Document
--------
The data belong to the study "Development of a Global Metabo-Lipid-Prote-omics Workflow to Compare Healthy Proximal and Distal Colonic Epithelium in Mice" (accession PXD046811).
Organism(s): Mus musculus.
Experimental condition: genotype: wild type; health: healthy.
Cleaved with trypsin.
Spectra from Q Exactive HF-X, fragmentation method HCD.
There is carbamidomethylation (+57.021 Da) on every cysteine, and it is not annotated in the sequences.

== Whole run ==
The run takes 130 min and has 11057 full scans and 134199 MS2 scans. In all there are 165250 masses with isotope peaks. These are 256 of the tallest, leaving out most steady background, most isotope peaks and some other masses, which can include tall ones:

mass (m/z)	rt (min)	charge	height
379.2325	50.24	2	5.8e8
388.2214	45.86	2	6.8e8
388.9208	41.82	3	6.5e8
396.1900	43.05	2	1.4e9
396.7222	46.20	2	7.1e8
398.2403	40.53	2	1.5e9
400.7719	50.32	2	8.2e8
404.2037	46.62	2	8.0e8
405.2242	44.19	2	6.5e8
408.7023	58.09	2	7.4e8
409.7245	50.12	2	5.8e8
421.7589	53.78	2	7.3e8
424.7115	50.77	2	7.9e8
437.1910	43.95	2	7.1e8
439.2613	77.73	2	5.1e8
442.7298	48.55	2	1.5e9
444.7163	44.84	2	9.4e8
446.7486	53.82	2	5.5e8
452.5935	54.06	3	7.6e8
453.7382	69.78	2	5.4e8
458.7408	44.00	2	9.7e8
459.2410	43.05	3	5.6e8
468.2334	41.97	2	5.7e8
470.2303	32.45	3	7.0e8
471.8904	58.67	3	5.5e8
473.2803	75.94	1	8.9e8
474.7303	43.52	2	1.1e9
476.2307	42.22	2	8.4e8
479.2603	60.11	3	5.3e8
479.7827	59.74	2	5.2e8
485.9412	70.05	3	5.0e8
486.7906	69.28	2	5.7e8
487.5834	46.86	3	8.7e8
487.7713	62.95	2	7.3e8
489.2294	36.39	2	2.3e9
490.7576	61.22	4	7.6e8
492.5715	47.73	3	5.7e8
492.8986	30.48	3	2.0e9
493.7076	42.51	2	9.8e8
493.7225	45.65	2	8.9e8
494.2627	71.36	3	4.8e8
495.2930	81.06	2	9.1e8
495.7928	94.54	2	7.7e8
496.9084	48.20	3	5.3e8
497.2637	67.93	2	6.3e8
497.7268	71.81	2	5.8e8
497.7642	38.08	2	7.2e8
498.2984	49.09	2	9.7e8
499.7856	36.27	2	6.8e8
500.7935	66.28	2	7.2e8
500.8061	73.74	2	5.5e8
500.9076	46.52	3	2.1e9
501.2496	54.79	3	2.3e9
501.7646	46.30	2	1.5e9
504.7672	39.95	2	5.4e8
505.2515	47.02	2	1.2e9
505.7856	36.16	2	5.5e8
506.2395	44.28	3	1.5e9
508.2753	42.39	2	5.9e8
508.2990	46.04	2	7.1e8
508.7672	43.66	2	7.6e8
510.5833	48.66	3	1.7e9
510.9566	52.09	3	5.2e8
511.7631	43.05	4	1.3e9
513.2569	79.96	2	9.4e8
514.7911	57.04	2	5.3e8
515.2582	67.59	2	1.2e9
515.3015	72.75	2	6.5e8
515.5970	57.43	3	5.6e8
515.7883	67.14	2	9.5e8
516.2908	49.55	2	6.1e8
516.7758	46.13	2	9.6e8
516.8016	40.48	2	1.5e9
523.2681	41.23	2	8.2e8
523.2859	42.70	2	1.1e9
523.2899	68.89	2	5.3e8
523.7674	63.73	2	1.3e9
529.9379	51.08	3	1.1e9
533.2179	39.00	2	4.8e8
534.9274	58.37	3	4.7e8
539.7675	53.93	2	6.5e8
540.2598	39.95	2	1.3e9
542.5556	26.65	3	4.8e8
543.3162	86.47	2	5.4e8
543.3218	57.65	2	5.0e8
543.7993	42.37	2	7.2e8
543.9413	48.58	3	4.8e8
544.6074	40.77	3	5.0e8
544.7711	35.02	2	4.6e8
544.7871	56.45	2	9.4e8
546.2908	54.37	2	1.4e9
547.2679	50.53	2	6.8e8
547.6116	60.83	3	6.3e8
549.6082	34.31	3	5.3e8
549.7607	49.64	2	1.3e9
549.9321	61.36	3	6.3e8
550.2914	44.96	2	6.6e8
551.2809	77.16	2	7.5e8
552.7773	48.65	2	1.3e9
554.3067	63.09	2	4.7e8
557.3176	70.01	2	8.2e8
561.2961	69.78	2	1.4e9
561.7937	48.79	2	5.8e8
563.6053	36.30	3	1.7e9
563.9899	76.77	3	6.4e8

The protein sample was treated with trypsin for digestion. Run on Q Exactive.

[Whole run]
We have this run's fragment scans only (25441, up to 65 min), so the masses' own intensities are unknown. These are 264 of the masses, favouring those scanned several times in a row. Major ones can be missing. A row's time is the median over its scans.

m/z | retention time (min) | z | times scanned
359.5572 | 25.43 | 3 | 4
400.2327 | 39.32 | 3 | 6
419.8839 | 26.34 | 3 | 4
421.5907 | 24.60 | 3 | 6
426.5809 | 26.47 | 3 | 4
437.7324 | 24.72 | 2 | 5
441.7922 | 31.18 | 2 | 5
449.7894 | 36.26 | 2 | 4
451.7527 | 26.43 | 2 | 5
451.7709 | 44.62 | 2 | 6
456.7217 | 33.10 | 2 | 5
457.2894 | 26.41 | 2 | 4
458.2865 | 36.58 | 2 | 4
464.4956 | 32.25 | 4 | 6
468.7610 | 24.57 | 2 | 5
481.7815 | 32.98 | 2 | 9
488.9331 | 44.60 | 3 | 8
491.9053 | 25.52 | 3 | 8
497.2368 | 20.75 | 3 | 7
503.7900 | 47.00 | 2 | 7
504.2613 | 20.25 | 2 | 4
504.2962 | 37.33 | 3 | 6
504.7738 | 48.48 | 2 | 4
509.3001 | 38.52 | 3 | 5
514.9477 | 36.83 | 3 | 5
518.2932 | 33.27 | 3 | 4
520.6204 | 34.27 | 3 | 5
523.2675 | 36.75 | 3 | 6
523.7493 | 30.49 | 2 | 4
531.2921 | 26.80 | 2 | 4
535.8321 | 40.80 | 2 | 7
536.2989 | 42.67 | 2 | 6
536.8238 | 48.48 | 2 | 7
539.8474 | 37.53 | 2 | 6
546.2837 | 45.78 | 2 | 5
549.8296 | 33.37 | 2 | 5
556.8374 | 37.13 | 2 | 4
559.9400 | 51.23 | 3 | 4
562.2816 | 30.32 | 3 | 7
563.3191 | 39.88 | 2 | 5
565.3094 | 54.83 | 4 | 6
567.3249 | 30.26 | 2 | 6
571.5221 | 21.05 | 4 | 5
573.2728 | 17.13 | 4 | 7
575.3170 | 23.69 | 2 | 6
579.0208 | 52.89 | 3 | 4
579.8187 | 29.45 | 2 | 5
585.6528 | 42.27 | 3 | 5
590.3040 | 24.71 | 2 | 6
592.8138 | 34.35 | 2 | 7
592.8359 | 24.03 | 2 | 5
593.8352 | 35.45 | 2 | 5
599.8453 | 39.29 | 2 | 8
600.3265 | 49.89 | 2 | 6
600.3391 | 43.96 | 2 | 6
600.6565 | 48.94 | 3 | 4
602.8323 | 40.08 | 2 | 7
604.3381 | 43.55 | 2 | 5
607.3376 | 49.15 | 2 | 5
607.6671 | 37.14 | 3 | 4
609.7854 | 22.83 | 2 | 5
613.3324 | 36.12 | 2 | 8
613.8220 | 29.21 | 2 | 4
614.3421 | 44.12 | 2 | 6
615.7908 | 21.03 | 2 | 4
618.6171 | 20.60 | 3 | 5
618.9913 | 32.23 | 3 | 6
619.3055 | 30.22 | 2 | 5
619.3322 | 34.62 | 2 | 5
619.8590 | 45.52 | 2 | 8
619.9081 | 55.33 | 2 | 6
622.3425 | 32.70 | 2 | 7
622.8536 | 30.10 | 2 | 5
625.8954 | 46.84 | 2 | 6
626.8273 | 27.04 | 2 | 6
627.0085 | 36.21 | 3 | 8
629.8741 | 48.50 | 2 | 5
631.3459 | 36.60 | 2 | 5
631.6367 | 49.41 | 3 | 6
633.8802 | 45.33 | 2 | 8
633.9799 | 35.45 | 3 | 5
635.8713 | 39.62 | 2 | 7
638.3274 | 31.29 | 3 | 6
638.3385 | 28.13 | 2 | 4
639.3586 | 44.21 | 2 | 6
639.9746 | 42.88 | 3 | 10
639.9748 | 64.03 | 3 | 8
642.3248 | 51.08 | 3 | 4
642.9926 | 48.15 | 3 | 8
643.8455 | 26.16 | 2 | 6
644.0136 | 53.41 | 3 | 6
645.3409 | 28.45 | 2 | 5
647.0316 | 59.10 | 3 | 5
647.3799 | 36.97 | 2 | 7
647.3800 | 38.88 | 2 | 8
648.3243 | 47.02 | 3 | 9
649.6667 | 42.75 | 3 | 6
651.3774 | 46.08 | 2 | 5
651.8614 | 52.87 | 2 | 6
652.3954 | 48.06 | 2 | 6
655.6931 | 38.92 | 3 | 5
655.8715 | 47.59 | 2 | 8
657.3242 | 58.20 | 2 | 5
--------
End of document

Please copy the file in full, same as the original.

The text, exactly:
The data belong to the study "Development of a Global Metabo-Lipid-Prote-omics Workflow to Compare Healthy Proximal and Distal Colonic Epithelium in Mice" (accession PXD046811).
Organism(s): Mus musculus.
Experimental condition: genotype: wild type; health: healthy.
Cleaved with trypsin.
Spectra from Q Exactive HF-X, fragmentation method HCD.
There is carbamidomethylation (+57.021 Da) on every cysteine, and it is not annotated in the sequences.

== Whole run ==
The run takes 130 min and has 11057 full scans and 134199 MS2 scans. In all there are 165250 masses with isotope peaks. These are 256 of the tallest, leaving out most steady background, most isotope peaks and some other masses, which can include tall ones:

mass (m/z)	rt (min)	charge	height
379.2325	50.24	2	5.8e8
388.2214	45.86	2	6.8e8
388.9208	41.82	3	6.5e8
396.1900	43.05	2	1.4e9
396.7222	46.20	2	7.1e8
398.2403	40.53	2	1.5e9
400.7719	50.32	2	8.2e8
404.2037	46.62	2	8.0e8
405.2242	44.19	2	6.5e8
408.7023	58.09	2	7.4e8
409.7245	50.12	2	5.8e8
421.7589	53.78	2	7.3e8
424.7115	50.77	2	7.9e8
437.1910	43.95	2	7.1e8
439.2613	77.73	2	5.1e8
442.7298	48.55	2	1.5e9
444.7163	44.84	2	9.4e8
446.7486	53.82	2	5.5e8
452.5935	54.06	3	7.6e8
453.7382	69.78	2	5.4e8
458.7408	44.00	2	9.7e8
459.2410	43.05	3	5.6e8
468.2334	41.97	2	5.7e8
470.2303	32.45	3	7.0e8
471.8904	58.67	3	5.5e8
473.2803	75.94	1	8.9e8
474.7303	43.52	2	1.1e9
476.2307	42.22	2	8.4e8
479.2603	60.11	3	5.3e8
479.7827	59.74	2	5.2e8
485.9412	70.05	3	5.0e8
486.7906	69.28	2	5.7e8
487.5834	46.86	3	8.7e8
487.7713	62.95	2	7.3e8
489.2294	36.39	2	2.3e9
490.7576	61.22	4	7.6e8
492.5715	47.73	3	5.7e8
492.8986	30.48	3	2.0e9
493.7076	42.51	2	9.8e8
493.7225	45.65	2	8.9e8
494.2627	71.36	3	4.8e8
495.2930	81.06	2	9.1e8
495.7928	94.54	2	7.7e8
496.9084	48.20	3	5.3e8
497.2637	67.93	2	6.3e8
497.7268	71.81	2	5.8e8
497.7642	38.08	2	7.2e8
498.2984	49.09	2	9.7e8
499.7856	36.27	2	6.8e8
500.7935	66.28	2	7.2e8
500.8061	73.74	2	5.5e8
500.9076	46.52	3	2.1e9
501.2496	54.79	3	2.3e9
501.7646	46.30	2	1.5e9
504.7672	39.95	2	5.4e8
505.2515	47.02	2	1.2e9
505.7856	36.16	2	5.5e8
506.2395	44.28	3	1.5e9
508.2753	42.39	2	5.9e8
508.2990	46.04	2	7.1e8
508.7672	43.66	2	7.6e8
510.5833	48.66	3	1.7e9
510.9566	52.09	3	5.2e8
511.7631	43.05	4	1.3e9
513.2569	79.96	2	9.4e8
514.7911	57.04	2	5.3e8
515.2582	67.59	2	1.2e9
515.3015	72.75	2	6.5e8
515.5970	57.43	3	5.6e8
515.7883	67.14	2	9.5e8
516.2908	49.55	2	6.1e8
516.7758	46.13	2	9.6e8
516.8016	40.48	2	1.5e9
523.2681	41.23	2	8.2e8
523.2859	42.70	2	1.1e9
523.2899	68.89	2	5.3e8
523.7674	63.73	2	1.3e9
529.9379	51.08	3	1.1e9
533.2179	39.00	2	4.8e8
534.9274	58.37	3	4.7e8
539.7675	53.93	2	6.5e8
540.2598	39.95	2	1.3e9
542.5556	26.65	3	4.8e8
543.3162	86.47	2	5.4e8
543.3218	57.65	2	5.0e8
543.7993	42.37	2	7.2e8
543.9413	48.58	3	4.8e8
544.6074	40.77	3	5.0e8
544.7711	35.02	2	4.6e8
544.7871	56.45	2	9.4e8
546.2908	54.37	2	1.4e9
547.2679	50.53	2	6.8e8
547.6116	60.83	3	6.3e8
549.6082	34.31	3	5.3e8
549.7607	49.64	2	1.3e9
549.9321	61.36	3	6.3e8
550.2914	44.96	2	6.6e8
551.2809	77.16	2	7.5e8
552.7773	48.65	2	1.3e9
554.3067	63.09	2	4.7e8
557.3176	70.01	2	8.2e8
561.2961	69.78	2	1.4e9
561.7937	48.79	2	5.8e8
563.6053	36.30	3	1.7e9
563.9899	76.77	3	6.4e8

The protein sample was treated with trypsin for digestion. Run on Q Exactive.

[Whole run]
We have this run's fragment scans only (25441, up to 65 min), so the masses' own intensities are unknown. These are 264 of the masses, favouring those scanned several times in a row. Major ones can be missing. A row's time is the median over its scans.

m/z | retention time (min) | z | times scanned
359.5572 | 25.43 | 3 | 4
400.2327 | 39.32 | 3 | 6
419.8839 | 26.34 | 3 | 4
421.5907 | 24.60 | 3 | 6
426.5809 | 26.47 | 3 | 4
437.7324 | 24.72 | 2 | 5
441.7922 | 31.18 | 2 | 5
449.7894 | 36.26 | 2 | 4
451.7527 | 26.43 | 2 | 5
451.7709 | 44.62 | 2 | 6
456.7217 | 33.10 | 2 | 5
457.2894 | 26.41 | 2 | 4
458.2865 | 36.58 | 2 | 4
464.4956 | 32.25 | 4 | 6
468.7610 | 24.57 | 2 | 5
481.7815 | 32.98 | 2 | 9
488.9331 | 44.60 | 3 | 8
491.9053 | 25.52 | 3 | 8
497.2368 | 20.75 | 3 | 7
503.7900 | 47.00 | 2 | 7
504.2613 | 20.25 | 2 | 4
504.2962 | 37.33 | 3 | 6
504.7738 | 48.48 | 2 | 4
509.3001 | 38.52 | 3 | 5
514.9477 | 36.83 | 3 | 5
518.2932 | 33.27 | 3 | 4
520.6204 | 34.27 | 3 | 5
523.2675 | 36.75 | 3 | 6
523.7493 | 30.49 | 2 | 4
531.2921 | 26.80 | 2 | 4
535.8321 | 40.80 | 2 | 7
536.2989 | 42.67 | 2 | 6
536.8238 | 48.48 | 2 | 7
539.8474 | 37.53 | 2 | 6
546.2837 | 45.78 | 2 | 5
549.8296 | 33.37 | 2 | 5
556.8374 | 37.13 | 2 | 4
559.9400 | 51.23 | 3 | 4
562.2816 | 30.32 | 3 | 7
563.3191 | 39.88 | 2 | 5
565.3094 | 54.83 | 4 | 6
567.3249 | 30.26 | 2 | 6
571.5221 | 21.05 | 4 | 5
573.2728 | 17.13 | 4 | 7
575.3170 | 23.69 | 2 | 6
579.0208 | 52.89 | 3 | 4
579.8187 | 29.45 | 2 | 5
585.6528 | 42.27 | 3 | 5
590.3040 | 24.71 | 2 | 6
592.8138 | 34.35 | 2 | 7
592.8359 | 24.03 | 2 | 5
593.8352 | 35.45 | 2 | 5
599.8453 | 39.29 | 2 | 8
600.3265 | 49.89 | 2 | 6
600.3391 | 43.96 | 2 | 6
600.6565 | 48.94 | 3 | 4
602.8323 | 40.08 | 2 | 7
604.3381 | 43.55 | 2 | 5
607.3376 | 49.15 | 2 | 5
607.6671 | 37.14 | 3 | 4
609.7854 | 22.83 | 2 | 5
613.3324 | 36.12 | 2 | 8
613.8220 | 29.21 | 2 | 4
614.3421 | 44.12 | 2 | 6
615.7908 | 21.03 | 2 | 4
618.6171 | 20.60 | 3 | 5
618.9913 | 32.23 | 3 | 6
619.3055 | 30.22 | 2 | 5
619.3322 | 34.62 | 2 | 5
619.8590 | 45.52 | 2 | 8
619.9081 | 55.33 | 2 | 6
622.3425 | 32.70 | 2 | 7
622.8536 | 30.10 | 2 | 5
625.8954 | 46.84 | 2 | 6
626.8273 | 27.04 | 2 | 6
627.0085 | 36.21 | 3 | 8
629.8741 | 48.50 | 2 | 5
631.3459 | 36.60 | 2 | 5
631.6367 | 49.41 | 3 | 6
633.8802 | 45.33 | 2 | 8
633.9799 | 35.45 | 3 | 5
635.8713 | 39.62 | 2 | 7
638.3274 | 31.29 | 3 | 6
638.3385 | 28.13 | 2 | 4
639.3586 | 44.21 | 2 | 6
639.9746 | 42.88 | 3 | 10
639.9748 | 64.03 | 3 | 8
642.3248 | 51.08 | 3 | 4
642.9926 | 48.15 | 3 | 8
643.8455 | 26.16 | 2 | 6
644.0136 | 53.41 | 3 | 6
645.3409 | 28.45 | 2 | 5
647.0316 | 59.10 | 3 | 5
647.3799 | 36.97 | 2 | 7
647.3800 | 38.88 | 2 | 8
648.3243 | 47.02 | 3 | 9
649.6667 | 42.75 | 3 | 6
651.3774 | 46.08 | 2 | 5
651.8614 | 52.87 | 2 | 6
652.3954 | 48.06 | 2 | 6
655.6931 | 38.92 | 3 | 5
655.8715 | 47.59 | 2 | 8
657.3242 | 58.20 | 2 | 5